Talking of literature, P G Wodehouse can always be relied on for an amusing turn of phrase. Earlier today I came across this for example, “He uttered a sharp exclamation and gave a bound which, had he been a Russian dancer, would probably have caused the management to raise his salary.”

It may not look like much out of context and perhaps you had to be there, but it caused a lot of mirth in the Conolly/McPhillamy household to the extent that tense shoulders began to loosen and worry lines gave way to the creases of laughing smiles.

It does seem though that whatever you do, it really, really, REALLY is better not to go outside (except when deploying the newly minted social distancing for those essential journeys). So much so that this amusing little ballad – stop me if you’ve heard it before – seems now to be the summation of all wisdom currently available. (some vulgar language; viewer discretion advised).

I expect by now you’ve heard this one. But I’ll tell you again anyway…

Tweet: When Shakespeare was quarantined because of the plague he wrote King Lear.

Answering Tweet: I don’t need that kind of pressure.

Tweet: And he did it without toilet paper.

Talking of Nostradamus. It seems unlikely that I’ll be doing any acting anytime soon, so now’s the time to focus on my side hustle – yes, that right ASTROLOGY. You can see my astrological two cents worth here, or check out the rest of the site at, and if you’re interested, and I fully acknowledge that astro is not to everyone’s liking – sidebar here: at one time I was on a quest to have a sensible conversation with a scientist about why astrology works. I didn’t pursue this very far because the few scientists I met would start edging towards the door as soon as I mentioned the art of celestial interpretation. I never even got as far as asking them about the implications of the recently discovered sub-atomic particle, the neutrino.

Be that as it might, for the duration of the lock-down I’m offering a chart reading at the deeply discounted price of… pay-what-you-wish. If you’re interested email me at Something different perhaps? After all, there’s only so much Netflix you can watch…

I hope you’re ok and that you have good supplies of rice, beans, and tinned fish – oh and loo roll!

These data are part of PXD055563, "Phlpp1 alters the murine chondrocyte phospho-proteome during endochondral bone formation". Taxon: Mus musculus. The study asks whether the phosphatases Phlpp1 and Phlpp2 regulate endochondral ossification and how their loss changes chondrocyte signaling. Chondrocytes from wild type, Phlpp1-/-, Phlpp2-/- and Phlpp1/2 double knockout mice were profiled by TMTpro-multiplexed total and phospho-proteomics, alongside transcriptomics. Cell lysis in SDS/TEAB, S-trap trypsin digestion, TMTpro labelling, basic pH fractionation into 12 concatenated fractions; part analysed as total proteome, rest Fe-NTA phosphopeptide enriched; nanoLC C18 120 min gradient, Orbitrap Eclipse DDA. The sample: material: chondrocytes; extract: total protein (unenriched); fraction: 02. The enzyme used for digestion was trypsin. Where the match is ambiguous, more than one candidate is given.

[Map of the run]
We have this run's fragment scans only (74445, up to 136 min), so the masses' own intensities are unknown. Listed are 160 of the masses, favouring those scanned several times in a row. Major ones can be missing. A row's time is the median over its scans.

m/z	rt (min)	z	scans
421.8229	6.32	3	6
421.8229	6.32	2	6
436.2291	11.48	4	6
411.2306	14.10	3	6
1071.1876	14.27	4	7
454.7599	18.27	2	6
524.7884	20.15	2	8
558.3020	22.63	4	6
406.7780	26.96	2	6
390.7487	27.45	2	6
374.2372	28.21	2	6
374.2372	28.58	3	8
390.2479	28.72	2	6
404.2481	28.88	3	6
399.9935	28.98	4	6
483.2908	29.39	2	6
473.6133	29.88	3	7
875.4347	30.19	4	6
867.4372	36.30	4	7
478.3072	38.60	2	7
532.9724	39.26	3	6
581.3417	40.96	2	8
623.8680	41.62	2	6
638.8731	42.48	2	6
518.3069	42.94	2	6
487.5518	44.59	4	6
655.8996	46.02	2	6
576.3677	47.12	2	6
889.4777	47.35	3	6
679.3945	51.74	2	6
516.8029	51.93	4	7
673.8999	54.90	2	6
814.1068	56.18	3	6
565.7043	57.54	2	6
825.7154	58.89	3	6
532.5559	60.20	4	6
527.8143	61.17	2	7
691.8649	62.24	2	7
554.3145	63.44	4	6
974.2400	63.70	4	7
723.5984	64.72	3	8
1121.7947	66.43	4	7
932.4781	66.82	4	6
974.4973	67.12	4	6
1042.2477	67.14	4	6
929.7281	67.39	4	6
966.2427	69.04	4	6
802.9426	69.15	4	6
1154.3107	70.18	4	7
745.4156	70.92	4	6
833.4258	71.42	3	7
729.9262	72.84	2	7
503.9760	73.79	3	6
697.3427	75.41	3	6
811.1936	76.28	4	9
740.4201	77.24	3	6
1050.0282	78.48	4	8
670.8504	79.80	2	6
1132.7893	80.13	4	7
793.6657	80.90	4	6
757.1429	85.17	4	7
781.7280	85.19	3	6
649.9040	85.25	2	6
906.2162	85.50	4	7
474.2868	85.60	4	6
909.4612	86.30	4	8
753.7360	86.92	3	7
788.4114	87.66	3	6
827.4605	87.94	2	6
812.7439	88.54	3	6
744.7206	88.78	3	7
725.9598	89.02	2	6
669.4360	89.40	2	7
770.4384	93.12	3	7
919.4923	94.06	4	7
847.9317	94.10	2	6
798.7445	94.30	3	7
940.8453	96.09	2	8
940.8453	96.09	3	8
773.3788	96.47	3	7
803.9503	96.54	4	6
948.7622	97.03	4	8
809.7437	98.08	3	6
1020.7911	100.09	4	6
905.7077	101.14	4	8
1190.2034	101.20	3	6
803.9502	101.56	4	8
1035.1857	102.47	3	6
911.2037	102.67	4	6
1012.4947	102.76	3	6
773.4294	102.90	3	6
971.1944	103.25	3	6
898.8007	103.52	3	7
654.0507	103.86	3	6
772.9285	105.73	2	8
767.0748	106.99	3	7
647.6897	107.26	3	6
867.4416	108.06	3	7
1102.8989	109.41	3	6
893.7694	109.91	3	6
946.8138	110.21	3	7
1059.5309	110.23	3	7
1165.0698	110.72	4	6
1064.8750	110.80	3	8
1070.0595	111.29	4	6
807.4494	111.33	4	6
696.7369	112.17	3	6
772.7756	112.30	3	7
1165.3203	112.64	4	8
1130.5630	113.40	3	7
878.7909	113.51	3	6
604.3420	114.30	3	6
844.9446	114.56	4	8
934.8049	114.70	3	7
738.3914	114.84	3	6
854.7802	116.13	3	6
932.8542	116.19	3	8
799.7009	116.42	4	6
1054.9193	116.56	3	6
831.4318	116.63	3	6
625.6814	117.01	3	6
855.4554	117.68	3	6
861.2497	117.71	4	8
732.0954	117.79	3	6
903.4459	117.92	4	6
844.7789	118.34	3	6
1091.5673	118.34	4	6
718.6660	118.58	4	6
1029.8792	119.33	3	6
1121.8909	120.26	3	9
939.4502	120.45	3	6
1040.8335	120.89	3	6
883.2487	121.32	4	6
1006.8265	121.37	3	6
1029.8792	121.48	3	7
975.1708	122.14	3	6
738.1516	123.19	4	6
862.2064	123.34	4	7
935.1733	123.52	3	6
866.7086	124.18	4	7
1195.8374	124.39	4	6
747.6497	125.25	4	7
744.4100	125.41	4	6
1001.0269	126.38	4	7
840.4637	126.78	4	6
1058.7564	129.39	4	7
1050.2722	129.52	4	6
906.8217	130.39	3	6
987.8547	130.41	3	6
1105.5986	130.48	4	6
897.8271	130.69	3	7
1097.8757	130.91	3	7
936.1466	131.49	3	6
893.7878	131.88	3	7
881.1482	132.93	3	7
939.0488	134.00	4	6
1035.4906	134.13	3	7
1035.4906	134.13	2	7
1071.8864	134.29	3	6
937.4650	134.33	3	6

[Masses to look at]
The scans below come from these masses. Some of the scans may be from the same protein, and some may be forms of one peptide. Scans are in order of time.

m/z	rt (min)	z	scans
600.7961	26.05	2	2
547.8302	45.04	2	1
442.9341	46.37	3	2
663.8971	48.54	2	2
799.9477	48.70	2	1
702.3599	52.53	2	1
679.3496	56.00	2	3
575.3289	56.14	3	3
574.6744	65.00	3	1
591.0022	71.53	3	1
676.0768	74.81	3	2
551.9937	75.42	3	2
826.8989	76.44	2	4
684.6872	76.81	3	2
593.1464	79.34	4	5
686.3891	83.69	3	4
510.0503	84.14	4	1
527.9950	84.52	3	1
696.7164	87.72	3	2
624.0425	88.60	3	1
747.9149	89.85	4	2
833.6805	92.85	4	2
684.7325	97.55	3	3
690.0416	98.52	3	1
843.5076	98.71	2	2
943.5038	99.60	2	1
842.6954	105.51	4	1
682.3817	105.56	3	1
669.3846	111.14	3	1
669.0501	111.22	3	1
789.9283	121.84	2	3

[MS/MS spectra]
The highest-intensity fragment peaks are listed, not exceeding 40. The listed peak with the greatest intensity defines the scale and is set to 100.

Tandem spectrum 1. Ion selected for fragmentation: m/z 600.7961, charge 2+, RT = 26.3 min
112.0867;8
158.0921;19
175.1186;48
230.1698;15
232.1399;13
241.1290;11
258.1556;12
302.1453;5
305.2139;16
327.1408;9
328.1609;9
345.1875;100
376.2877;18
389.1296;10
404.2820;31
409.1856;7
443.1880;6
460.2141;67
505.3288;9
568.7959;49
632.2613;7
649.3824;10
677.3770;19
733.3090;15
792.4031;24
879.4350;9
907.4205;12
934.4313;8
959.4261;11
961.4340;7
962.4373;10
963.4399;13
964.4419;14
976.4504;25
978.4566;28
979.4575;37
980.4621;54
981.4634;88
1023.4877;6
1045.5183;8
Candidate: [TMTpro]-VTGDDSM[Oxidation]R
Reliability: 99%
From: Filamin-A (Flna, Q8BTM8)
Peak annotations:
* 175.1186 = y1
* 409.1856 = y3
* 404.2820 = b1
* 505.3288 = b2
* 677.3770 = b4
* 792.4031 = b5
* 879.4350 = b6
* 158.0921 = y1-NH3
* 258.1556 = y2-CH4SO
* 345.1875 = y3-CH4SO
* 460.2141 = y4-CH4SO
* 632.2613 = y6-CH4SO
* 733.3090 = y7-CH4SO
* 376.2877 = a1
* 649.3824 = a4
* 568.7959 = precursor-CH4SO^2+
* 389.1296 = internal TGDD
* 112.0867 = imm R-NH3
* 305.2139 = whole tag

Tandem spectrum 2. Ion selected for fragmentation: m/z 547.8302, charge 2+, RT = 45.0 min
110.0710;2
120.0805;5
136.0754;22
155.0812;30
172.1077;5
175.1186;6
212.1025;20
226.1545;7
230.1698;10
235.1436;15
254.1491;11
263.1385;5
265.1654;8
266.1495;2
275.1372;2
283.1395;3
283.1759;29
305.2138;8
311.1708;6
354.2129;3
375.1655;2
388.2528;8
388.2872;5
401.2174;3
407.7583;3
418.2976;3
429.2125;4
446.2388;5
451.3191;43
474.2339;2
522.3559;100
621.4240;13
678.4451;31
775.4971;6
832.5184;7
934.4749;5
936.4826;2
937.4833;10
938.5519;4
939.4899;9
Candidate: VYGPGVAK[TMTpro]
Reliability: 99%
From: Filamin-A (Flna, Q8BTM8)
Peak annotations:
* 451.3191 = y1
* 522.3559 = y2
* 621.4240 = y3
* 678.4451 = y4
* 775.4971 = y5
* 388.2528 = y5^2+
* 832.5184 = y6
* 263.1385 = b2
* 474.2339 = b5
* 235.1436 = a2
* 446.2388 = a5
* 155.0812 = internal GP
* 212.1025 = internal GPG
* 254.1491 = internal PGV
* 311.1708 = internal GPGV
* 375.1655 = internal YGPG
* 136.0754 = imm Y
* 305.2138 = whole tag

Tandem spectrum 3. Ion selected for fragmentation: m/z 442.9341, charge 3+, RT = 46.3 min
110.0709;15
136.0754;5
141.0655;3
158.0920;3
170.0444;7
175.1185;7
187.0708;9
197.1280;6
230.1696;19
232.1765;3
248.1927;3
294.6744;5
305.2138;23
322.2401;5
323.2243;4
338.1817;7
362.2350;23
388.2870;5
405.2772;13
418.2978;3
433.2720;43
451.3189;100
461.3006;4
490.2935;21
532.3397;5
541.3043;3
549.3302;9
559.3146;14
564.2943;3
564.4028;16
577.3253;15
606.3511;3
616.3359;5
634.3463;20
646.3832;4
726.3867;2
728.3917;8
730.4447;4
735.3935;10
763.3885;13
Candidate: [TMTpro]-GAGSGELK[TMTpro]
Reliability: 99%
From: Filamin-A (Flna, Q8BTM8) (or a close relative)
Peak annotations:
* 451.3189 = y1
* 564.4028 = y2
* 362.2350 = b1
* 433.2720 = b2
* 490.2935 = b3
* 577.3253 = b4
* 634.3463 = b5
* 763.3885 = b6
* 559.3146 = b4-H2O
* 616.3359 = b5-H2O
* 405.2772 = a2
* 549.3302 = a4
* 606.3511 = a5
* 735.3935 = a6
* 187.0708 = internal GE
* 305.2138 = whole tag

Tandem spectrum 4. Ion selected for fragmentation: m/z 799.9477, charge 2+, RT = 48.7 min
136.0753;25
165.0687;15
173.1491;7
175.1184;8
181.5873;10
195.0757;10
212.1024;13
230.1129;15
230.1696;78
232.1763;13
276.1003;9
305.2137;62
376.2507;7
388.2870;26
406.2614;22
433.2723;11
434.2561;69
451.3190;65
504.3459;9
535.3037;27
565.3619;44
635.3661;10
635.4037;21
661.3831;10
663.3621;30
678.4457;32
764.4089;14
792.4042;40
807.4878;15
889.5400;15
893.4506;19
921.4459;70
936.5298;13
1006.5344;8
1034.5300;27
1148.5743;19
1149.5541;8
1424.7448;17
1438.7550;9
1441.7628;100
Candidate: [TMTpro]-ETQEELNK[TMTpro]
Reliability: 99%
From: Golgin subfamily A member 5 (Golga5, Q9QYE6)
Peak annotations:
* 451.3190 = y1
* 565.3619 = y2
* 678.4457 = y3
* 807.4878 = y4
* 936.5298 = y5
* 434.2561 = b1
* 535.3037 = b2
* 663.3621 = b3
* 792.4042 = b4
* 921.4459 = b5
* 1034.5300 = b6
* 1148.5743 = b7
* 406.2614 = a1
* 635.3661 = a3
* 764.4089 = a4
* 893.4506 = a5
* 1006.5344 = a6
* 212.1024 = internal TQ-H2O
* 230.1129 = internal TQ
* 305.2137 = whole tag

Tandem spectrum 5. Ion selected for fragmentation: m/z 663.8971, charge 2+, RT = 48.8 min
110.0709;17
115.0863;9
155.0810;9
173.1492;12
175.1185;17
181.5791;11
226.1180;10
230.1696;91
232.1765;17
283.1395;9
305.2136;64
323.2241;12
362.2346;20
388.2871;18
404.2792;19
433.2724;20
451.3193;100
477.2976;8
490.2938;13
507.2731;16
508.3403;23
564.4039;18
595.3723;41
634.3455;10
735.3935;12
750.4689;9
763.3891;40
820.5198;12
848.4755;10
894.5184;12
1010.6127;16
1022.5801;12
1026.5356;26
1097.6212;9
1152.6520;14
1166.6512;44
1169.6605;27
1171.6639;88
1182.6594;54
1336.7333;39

Even this shall pass away!


In 1593…

In the 1590s they closed the theatres in London because there were outbreaks of plague. The longest period of closure was from February 1593 for about a year when Philip Henslowe (you saw his character in Shakespeare in Love, played by Geoffrey Rush) was made to close the Rose Theatre.

Theatre people are not strangers to sudden changes in the continuity of work, and yesterday as I’m sure everyone knows by now, all Broadway theatres were ordered closed on the authority of the New York State governor, Andrew Cuomo.


Me on hearing the news

The Broadway community of actors, musicians and other performers, technicians, stage mangers, front-of-house staff, box office, stage door, cleaners; as well as agents, lawyers, designers, directors, choreographers, general managers, producers, publicists, critics, and others; as well as all the local auxiliary businesses – bars, restaurants – physical therapists … it amounts to several hundred thousand people in our immediate community, and of course the ripples will go far beyond that.

And what about the patrons from far and wide and all the $$$ they bring?

So; the usual personal question when a gig comes to a scheduled end, “Will I ever work again?”, when the hiatus – (no one has said it’s the end yet), comes as a shock, although somewhat expected, the question now becomes one for the global collective, “WTF IS GOING ON?!?”

Having said that: Hangmen was in previews, and performances of this truly fascinating play were going brilliantly. Let’s hope we can bounce back. Watch this space for updates.